NPR New Packet Radio

IP over 430MHz Ham Radio, 50 to 500kbps, 20W RF.
Extension for HSMM-Hamnet-AREDN. 100% open-source.

Public Chat
Similar projects worth following
NPR (New Packet Radio) is a custom radio protocol, designed to transport bidirectional IP trafic over 430MHz radio links (ham radio frequencies 420-450MHz). This protocol is optimized for "point to multipoint" topology, with the help of managed-TDMA.
Bitrate is 50 to 500kbps (net, effective bitrate), depending on the RF bandwidth chosen.
The radio modem is cheap (~80$) and home-made, with a 433MHz ISM module inside (flexible enough to be tuned over the whole 420-450MHz band). The modem is connected locally with Ethernet, therefore no specific software is needed on PC.
The modem is easy to build and reproduce.
You can add a DMR radio amplifier in order to achieve 20W radio power or more.
The main usage is an extension of HSMM - Hamnet - AREDN networks.
All the project is open-source : hardware, software, protocol specification.

NPR modems FOR SALE:

Low prices (79$ fully assembled). International shipping.

Note for USA: Due to CFR 47 Part 97 FCC regulations, for the 70cm amateur radio band (restriction to 100kHz and 56kBaud), only the setting "modulation 20" of NPR-70 seems to be legal in USA. Please always check your local amateur-radio regulation before buying and using NPR70.
Modulation 20: Symbol Rate 50kS/s, bandwidth 100kHz, raw datarate 100kb/s raw, usable datarate 65kb/s.

If you want to discuss about NPR:

watch full screen.


Introduction and
quick start guide
v3.6 English
et guide de
démarrage rapide
v3.6 Français
Advanced user guide (EN & FR) v2.14
Modem assembly and programing guide (EN & FR)
Spectrum Occupancy
NPR protocol Specification (EN)

PCB Design (Gerbers, BOM, etc...)

PCB v02 BOM Easy to provision
Total cost ~80 euros
per modem
(Bill Of Materials)
PCB files release note
PCB v03 Cheaper BOM
Total cost ~65 euros
per modem
(Bill Of Materials)
PCB files release note
PCB v04 Old version sold by
Obsolete do not use.
PCB files release note
Add-on SRAM board for PCB v04 only -
PCB files release note
PCB v05 New version for
Fits Funtronics enclosure
(Bill Of Materials)
PCB files release note

Modem Firmware : binaries and sources

Stable version
Beta version
Binary file, band 70cm Binary file, band 70cm
Binary file, band 2m Binary file, band 2m
Release note Release note
Source code Source code

Adobe Portable Document Format - 1.66 MB - 06/29/2020 at 10:00


Adobe Portable Document Format - 1.66 MB - 06/29/2020 at 10:00


Adobe Portable Document Format - 1.91 MB - 06/29/2020 at 10:00


x-zip-compressed - 5.29 MB - 06/29/2020 at 09:39


octet-stream - 176.08 kB - 06/29/2020 at 09:39


View all 35 files

  • 6- Last news, updates

    f4hdk10/20/2019 at 14:59 0 comments

    29th June 2020:

    • Important firmware update about Ethenet mode configuration 10Mb/s or 100Mb/s, half or full duplex; it can solve a recurrent problem of packet loss and low datarate. Refer to the new version of the "advanced user guide". Many thanks to Kevin M0AHN who discovered the origin of the problem.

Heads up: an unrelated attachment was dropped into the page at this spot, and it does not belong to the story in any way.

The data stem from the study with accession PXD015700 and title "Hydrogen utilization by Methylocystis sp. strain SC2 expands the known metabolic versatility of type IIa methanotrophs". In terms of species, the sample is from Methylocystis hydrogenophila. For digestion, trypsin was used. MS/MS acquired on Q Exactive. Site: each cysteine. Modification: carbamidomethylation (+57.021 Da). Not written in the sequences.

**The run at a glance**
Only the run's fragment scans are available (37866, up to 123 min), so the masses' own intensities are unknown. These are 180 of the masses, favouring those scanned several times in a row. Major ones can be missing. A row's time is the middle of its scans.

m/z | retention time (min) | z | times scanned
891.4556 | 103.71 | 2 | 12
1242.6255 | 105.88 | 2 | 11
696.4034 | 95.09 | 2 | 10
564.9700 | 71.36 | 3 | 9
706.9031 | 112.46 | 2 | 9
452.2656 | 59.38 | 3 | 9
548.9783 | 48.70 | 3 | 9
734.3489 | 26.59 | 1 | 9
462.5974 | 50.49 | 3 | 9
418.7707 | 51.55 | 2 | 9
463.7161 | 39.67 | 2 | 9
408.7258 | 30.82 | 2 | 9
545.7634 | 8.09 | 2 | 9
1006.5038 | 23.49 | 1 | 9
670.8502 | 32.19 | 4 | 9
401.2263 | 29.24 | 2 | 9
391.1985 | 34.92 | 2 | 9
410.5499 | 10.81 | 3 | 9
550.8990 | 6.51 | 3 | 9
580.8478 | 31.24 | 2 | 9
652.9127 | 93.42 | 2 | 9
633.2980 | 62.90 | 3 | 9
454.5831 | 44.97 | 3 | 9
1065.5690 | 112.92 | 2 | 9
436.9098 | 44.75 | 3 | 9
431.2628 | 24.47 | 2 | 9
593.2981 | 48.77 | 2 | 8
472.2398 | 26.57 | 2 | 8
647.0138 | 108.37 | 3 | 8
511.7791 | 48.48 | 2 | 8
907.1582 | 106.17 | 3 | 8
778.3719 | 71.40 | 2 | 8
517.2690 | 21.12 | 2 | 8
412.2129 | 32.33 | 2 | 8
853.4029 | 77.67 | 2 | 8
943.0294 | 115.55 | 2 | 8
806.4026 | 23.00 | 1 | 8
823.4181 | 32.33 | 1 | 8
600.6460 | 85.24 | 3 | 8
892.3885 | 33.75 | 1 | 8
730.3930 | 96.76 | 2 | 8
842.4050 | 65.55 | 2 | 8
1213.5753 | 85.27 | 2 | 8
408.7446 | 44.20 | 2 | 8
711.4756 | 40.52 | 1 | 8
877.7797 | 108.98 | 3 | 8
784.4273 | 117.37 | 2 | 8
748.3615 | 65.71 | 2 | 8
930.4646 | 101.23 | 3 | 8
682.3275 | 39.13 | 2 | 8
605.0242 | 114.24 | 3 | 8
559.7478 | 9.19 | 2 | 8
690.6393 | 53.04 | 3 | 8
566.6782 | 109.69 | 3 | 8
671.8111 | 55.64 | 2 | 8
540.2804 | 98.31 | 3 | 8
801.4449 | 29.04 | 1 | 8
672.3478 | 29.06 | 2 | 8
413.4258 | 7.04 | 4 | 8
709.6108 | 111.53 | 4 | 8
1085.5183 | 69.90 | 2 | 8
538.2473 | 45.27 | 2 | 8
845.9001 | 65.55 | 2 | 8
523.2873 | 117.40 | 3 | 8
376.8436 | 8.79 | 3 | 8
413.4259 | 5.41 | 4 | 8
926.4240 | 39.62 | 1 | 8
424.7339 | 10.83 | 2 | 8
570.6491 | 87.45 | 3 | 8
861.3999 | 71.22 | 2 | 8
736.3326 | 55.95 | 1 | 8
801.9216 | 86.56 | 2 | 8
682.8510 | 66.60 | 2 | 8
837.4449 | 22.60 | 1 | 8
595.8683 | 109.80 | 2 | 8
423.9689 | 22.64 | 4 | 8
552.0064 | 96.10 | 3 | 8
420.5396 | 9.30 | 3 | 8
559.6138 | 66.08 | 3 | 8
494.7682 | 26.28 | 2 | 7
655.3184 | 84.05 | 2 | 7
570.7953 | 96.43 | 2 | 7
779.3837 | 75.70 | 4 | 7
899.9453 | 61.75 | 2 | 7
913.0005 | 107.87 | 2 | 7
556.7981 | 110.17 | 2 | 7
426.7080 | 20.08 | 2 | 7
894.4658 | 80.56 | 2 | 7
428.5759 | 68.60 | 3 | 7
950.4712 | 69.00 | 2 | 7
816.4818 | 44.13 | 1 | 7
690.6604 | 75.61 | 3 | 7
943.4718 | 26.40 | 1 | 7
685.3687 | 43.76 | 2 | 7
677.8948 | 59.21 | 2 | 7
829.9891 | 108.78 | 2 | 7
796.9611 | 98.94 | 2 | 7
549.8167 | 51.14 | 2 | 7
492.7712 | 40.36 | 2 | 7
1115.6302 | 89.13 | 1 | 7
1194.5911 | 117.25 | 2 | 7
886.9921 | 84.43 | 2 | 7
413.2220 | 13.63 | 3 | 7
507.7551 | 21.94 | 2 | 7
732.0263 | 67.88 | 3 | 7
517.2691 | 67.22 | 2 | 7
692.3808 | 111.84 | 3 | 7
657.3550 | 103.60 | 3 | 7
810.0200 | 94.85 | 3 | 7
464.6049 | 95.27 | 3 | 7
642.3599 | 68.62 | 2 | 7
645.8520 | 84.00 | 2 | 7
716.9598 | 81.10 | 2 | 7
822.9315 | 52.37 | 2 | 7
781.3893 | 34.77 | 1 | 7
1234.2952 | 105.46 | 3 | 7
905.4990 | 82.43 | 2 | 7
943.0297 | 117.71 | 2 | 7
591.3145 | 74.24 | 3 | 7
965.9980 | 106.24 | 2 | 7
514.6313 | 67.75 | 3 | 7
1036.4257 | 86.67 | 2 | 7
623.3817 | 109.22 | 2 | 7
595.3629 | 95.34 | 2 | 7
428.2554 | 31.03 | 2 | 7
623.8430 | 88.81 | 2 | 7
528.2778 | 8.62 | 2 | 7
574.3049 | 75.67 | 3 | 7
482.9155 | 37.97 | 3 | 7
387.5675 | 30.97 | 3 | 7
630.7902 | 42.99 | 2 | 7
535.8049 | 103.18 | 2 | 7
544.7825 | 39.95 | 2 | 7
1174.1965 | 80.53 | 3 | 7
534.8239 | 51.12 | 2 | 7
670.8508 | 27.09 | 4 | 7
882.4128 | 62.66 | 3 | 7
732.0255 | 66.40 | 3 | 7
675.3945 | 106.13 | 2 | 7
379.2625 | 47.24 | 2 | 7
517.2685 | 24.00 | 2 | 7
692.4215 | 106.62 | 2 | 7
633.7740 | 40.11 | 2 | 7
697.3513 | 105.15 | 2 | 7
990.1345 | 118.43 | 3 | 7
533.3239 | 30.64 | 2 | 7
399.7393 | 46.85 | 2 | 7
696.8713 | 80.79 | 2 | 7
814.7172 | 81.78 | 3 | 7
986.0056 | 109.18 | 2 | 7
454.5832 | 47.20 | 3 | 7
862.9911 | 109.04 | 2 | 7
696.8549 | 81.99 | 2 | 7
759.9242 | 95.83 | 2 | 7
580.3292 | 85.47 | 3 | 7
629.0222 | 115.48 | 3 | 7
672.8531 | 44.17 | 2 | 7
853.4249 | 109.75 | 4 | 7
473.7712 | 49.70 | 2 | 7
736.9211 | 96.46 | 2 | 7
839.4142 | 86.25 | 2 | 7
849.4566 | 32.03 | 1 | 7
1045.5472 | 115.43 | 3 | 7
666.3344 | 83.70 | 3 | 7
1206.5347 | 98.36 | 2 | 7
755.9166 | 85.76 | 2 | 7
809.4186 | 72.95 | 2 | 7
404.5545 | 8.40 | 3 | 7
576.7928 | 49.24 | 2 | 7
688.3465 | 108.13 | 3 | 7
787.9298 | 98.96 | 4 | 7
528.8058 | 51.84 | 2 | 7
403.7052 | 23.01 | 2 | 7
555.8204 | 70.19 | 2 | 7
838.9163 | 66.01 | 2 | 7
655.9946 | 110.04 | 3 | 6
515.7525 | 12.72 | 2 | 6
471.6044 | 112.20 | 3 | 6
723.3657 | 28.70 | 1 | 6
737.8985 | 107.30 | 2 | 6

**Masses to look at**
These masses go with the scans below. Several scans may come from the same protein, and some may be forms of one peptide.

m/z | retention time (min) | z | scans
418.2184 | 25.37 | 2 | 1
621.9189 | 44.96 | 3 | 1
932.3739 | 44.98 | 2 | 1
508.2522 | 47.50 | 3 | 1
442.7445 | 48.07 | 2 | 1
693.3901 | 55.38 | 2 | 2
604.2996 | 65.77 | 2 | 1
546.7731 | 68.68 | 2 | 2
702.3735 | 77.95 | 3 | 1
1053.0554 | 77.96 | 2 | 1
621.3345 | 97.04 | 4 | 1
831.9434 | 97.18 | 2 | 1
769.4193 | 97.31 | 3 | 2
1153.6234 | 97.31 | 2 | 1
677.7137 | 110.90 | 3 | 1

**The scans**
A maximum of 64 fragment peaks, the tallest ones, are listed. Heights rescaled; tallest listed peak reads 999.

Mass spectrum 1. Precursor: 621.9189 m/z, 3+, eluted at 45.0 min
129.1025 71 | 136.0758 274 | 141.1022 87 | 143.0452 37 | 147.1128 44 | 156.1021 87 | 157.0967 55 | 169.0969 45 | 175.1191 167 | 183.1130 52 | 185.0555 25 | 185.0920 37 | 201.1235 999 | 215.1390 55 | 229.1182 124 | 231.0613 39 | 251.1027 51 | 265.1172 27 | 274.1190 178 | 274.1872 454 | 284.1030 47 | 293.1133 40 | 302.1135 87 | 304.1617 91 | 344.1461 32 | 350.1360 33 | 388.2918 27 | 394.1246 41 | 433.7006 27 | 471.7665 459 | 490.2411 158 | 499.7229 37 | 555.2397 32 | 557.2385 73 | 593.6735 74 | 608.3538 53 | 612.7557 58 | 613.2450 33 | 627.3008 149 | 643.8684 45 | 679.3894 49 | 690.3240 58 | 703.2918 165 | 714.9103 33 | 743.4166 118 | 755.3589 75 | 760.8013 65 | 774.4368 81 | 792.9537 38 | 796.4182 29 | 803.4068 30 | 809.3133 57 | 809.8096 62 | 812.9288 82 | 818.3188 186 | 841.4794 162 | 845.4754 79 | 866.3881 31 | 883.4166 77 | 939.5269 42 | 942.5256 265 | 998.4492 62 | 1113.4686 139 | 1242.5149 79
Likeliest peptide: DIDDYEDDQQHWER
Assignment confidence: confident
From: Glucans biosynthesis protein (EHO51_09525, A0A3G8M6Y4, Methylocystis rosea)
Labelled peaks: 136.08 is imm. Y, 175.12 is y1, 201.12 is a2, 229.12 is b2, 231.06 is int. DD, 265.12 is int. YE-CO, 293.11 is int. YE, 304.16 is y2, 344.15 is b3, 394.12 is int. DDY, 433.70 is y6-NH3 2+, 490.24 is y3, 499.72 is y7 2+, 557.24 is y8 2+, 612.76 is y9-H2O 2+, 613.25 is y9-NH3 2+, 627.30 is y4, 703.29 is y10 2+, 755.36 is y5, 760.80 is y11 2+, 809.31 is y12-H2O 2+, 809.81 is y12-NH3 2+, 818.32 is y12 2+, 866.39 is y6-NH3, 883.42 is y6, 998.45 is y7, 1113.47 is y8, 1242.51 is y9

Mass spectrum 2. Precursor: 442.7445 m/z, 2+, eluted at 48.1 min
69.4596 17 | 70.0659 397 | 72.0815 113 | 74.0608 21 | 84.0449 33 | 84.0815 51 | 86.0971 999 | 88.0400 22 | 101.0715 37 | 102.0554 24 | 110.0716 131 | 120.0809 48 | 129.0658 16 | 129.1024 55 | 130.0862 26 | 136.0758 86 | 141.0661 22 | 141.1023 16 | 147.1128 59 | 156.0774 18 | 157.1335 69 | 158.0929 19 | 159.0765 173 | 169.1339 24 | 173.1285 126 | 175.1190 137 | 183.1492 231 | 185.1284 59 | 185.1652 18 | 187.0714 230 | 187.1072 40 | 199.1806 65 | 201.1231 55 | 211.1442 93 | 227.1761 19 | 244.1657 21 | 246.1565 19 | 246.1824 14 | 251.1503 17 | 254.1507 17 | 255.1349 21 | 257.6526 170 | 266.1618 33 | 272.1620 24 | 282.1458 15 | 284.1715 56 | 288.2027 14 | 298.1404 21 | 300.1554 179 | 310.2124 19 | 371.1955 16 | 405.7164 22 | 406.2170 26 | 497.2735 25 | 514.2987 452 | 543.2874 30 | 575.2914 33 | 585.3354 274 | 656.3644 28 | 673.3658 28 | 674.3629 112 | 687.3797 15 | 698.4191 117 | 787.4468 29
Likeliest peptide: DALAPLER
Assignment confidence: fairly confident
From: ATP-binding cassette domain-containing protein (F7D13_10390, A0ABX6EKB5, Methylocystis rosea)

• Inside Advanced user guide : New recommendation added about daily reboot for modems which are ON 24H/day.

    23rd Feb 2020:

    • New firmware with new features
      • The modem can now drive an external PA with its GPIO port
      • In case of SPI SRAM present (auto detected), the TX data buffer is increased to 128kB instead of 16kB previously. Big improvement of the quality of IP connection.
      • Radio connection establishment time greatly reduced.
      • TX_test feature finally debugged and stable.
    • Documentation updated ("Advanced user guide" and "Assembly and programming guide") mainly about SPI-SRAM, about PTT ouptut, and about firmware upgrade.
    • Important info about SPI-SRAM :
      The RAM of the microcontroller used is too limited to have good performances, especially at Master side.
    • The usage of additionnal SPI-SRAM chip improves greatly performances, especially for Masters, by increasing the TX buffer length, and the SRAM chip is automatically detected and activated with the recent firmware 2020_02_23.
      Modems v02 and v03 already have this SPI-SRAM chip.
      Modems v04 (the one sold by Elekitsorparts-Funtronics up to march 2020) don't have the SPI-SRAM (it's my mistake, sorry).
      You can upgrade the hardware of a modem v04 via adding a SPI-SRAM add-on board.
      In order to determine if you need SPI-SRAM upgrade, read the dedicated paragraph inside the "advanced user guide".
      You can buy these SPI-SRAM add-on boards from :
      - Western-Europe : contact me f4hdk[at]free[dot]fr . Warning, I have limited production capacities.
      - rest of the world : soon available at Funtronics - Elekitsorparts

    20th Jan 2020:

    • Advanced user guide updated, mainly in order to clarify IP config of modems (client modems). Refer to revision history.
    • Important info: The solution 1 for upgrading the RAM (see below) is feasible, with external SPI SRAM. I will provide soon (february) cheap add-on SRAM boards, and a new firmware (compatible with and without this SPI-SRAM). For modems v04 only. v02 and v03 already have the SPI-SRAM, and the future version v05 will have it also.

    1st Jan 2020:

    • Documentation updated (advanced user guide and introduction) : command "TX_test", adding a fan on the amplifier, setting the MTU to 750 for better performances.